HP Envy X2 review: A Windows 8 tablet to covet
Smart in design and stingy on power, HP's Envy convertible works well as a laptop or a tabletFollow @syegulalp
The HP Envy is aptly named. One glance and you'll be coveting it. Its brushed-aluminum exterior and elegant curves make it one of the sleekest -- and slickest -- convertible Ultrabooks now on the market. Its feature set and preloaded software aim it squarely at consumers, but if performance isn't paramount, there's little reason it can't be used in a small-office fleet as well.
Like the Acer Iconia, the Envy X2 is a dockable convertible, with its keyboard also serving as the dock. When attached, the keyboard provides extra battery life, full-sized USB and HDMI ports, an audio jack, and a full-sized SD card slot. Apart from the keyboard/dock, the tablet offers audio, front and back cameras, an independent charging port (it's the same style charging port as on the keyboard), and a microSD card slot. It's a little hard to pop cards out of the last slot without a tool, but it's a handy way to add storage to the Envy without a factory upgrade.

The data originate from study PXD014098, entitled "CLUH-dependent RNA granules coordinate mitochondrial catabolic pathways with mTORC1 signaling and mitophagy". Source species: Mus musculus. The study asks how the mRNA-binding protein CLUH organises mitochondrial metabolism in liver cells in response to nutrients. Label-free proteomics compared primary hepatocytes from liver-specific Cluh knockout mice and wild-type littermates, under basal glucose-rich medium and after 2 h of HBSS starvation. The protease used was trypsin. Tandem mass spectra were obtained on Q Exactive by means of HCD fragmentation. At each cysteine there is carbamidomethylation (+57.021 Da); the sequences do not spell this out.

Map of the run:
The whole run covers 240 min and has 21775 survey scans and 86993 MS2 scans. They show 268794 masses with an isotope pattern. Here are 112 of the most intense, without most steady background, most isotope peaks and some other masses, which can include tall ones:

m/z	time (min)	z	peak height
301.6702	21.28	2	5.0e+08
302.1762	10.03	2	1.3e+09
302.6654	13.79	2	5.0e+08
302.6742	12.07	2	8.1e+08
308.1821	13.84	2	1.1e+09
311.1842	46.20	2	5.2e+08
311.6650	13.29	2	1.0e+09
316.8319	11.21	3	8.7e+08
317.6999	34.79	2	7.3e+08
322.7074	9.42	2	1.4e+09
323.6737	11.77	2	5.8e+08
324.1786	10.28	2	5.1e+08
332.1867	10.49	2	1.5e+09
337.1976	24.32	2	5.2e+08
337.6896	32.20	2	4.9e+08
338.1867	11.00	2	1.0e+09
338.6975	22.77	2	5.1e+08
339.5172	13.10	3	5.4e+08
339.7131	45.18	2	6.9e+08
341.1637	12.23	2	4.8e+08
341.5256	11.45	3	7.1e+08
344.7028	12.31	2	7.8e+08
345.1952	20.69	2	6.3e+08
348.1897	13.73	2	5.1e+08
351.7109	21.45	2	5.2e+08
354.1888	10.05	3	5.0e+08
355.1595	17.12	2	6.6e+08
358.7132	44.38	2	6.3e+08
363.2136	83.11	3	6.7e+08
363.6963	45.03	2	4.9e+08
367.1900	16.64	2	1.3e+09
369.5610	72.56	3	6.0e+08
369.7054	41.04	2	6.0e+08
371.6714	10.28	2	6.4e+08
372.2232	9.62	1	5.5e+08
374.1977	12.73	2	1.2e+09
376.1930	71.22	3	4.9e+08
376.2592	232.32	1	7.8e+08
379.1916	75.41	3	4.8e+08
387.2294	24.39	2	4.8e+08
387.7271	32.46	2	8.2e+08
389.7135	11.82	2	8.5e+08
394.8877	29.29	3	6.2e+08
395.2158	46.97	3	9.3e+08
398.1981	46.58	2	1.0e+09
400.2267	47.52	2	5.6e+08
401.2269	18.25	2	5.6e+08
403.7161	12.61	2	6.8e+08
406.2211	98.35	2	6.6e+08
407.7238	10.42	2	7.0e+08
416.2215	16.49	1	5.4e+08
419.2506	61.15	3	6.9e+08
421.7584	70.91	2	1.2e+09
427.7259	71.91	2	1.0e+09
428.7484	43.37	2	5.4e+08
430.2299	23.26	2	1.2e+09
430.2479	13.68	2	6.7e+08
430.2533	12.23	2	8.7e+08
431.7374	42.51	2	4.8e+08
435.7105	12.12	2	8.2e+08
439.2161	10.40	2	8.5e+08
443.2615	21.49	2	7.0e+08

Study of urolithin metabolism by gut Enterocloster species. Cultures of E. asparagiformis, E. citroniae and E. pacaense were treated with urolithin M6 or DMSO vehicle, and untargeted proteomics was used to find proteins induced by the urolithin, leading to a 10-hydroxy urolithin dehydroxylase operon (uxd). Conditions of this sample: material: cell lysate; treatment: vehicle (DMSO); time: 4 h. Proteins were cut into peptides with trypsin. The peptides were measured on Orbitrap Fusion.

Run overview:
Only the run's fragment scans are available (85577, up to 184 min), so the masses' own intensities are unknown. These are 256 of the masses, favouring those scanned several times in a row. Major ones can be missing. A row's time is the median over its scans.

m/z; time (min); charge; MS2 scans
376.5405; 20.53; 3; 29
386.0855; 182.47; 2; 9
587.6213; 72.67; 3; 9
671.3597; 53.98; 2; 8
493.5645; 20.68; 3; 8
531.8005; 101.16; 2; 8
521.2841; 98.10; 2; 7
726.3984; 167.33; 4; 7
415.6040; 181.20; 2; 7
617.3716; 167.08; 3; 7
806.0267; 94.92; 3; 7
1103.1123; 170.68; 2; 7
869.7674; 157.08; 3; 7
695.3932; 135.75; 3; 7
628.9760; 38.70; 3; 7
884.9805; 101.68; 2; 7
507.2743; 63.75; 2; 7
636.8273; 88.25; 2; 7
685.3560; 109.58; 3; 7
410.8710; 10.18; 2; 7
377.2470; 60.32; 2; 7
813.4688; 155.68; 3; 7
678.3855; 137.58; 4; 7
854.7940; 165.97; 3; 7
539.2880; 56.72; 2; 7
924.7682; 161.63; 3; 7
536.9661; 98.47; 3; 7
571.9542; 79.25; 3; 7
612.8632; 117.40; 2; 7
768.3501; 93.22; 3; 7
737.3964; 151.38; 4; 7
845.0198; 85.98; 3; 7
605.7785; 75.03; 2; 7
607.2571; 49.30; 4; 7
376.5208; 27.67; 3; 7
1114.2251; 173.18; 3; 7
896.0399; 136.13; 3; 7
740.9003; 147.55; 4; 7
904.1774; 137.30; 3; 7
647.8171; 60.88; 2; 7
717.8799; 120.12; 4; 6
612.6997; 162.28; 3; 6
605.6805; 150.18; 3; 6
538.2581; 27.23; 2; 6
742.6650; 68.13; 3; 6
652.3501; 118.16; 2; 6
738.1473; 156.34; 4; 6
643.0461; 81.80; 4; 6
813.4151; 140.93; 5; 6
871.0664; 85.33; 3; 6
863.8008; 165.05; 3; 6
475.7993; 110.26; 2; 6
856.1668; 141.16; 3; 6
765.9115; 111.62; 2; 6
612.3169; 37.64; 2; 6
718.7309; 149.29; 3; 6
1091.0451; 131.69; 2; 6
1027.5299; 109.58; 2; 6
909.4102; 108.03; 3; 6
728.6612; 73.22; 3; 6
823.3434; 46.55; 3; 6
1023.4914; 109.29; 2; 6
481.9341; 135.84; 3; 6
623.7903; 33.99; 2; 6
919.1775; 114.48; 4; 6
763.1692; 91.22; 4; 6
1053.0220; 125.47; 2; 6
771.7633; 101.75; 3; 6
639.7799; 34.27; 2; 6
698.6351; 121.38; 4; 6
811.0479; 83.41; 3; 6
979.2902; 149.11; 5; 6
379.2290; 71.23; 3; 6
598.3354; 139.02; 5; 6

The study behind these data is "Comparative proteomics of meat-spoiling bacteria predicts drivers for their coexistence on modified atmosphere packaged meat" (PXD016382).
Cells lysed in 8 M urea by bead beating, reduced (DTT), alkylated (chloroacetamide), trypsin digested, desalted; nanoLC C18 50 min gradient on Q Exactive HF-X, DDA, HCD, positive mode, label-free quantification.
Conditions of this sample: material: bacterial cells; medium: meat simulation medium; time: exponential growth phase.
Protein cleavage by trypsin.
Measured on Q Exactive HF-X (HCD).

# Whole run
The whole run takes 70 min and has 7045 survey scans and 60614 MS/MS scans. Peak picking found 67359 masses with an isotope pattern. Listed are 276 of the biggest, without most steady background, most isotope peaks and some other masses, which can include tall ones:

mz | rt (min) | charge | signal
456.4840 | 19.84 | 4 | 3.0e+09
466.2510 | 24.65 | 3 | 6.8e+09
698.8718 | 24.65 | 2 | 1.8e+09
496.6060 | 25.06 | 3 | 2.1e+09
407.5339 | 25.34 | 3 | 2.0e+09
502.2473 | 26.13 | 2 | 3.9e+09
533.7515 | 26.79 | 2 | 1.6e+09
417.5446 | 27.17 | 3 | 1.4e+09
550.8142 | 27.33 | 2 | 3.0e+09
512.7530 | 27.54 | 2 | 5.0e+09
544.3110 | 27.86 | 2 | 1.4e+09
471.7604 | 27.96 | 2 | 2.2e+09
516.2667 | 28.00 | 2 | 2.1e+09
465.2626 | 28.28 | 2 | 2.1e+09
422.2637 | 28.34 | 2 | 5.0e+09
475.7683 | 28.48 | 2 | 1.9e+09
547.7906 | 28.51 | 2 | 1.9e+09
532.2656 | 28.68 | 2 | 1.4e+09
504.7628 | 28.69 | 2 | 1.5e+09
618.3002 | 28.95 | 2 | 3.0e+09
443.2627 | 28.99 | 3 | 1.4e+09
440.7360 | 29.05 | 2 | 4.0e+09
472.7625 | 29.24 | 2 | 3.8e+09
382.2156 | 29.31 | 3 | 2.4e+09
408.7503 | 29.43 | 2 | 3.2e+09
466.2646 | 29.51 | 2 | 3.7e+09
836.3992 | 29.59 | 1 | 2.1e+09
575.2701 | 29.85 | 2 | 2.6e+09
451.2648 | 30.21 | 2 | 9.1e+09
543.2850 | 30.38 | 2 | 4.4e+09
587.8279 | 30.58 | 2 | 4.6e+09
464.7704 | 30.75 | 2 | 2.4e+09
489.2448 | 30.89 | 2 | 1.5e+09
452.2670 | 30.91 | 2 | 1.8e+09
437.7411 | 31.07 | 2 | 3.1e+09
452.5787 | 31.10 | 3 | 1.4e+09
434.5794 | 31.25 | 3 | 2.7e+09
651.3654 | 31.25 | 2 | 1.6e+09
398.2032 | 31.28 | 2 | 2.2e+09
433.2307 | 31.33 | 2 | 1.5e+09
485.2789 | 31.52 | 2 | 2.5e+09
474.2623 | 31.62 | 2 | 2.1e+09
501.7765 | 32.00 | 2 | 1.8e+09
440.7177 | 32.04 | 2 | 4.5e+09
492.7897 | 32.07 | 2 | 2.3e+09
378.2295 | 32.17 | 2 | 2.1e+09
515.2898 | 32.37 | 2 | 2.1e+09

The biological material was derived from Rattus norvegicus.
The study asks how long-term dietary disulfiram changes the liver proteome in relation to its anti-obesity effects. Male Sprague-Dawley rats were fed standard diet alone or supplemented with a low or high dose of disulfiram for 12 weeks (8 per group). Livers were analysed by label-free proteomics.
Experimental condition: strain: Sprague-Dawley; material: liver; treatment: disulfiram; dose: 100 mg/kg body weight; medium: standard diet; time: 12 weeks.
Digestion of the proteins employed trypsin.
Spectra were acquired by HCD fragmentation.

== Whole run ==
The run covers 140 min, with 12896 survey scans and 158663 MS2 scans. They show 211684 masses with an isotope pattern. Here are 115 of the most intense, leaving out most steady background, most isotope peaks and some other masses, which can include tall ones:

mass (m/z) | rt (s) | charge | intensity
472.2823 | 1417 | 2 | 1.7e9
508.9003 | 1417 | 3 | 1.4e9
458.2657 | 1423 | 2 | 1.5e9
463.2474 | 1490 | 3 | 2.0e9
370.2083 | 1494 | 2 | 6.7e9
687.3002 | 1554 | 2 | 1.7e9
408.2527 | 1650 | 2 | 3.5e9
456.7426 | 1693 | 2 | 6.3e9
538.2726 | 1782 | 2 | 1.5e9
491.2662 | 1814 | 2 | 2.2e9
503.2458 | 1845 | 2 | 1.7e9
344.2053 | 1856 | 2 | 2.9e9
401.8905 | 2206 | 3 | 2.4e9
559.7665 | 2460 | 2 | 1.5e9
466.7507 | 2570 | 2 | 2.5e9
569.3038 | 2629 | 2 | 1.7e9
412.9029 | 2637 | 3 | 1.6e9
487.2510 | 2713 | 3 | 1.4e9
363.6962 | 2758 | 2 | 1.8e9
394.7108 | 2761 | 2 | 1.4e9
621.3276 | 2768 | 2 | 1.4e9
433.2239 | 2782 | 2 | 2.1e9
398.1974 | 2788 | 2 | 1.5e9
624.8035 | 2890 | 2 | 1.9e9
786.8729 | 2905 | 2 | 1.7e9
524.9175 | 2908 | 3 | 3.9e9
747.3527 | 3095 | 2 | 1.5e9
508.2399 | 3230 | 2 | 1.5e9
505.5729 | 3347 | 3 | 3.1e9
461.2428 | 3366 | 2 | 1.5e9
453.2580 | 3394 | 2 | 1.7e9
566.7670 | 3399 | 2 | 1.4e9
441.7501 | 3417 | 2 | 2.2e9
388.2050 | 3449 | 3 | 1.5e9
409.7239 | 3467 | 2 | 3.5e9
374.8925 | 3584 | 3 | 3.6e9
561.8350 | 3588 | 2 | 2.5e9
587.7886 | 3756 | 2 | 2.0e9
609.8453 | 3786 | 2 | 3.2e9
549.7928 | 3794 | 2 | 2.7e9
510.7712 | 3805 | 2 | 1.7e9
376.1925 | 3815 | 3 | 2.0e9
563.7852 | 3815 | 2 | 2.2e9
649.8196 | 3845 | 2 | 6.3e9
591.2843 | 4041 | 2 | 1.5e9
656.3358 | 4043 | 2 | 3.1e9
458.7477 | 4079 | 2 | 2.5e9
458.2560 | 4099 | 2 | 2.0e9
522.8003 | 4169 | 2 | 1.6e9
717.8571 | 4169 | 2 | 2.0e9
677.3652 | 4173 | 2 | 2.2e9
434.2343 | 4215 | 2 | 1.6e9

[ Check out these other Windows 8 tablet reviews on InfoWorld: Dell Latitude 10 • Acer Iconia W700 • Dell XPS 12 | Stay ahead of advances in mobile technology with InfoWorld's Mobile Edge blog and Mobilize newsletter. ]
The whole unit is only 3.1 pounds when docked (1.5 pounds undocked), and the magnetically guided docking latch itself is quite sturdy. When the unit clicks into position, you can literally feel it. Dual speakers on the bottom of the tablet, powered by Beats Audio, provide good sound even when the unit's docked.
One detail you're not likely to complain about with the Envy is battery life. Both the main unit and the keyboard have separate batteries, which together gives 10 or more hours of use by HP's estimates. (HP claims up to 19 hours depending on the workload.) I got a whopping 11 hours, 15 minutes in my Netflix rundown test when using both batteries.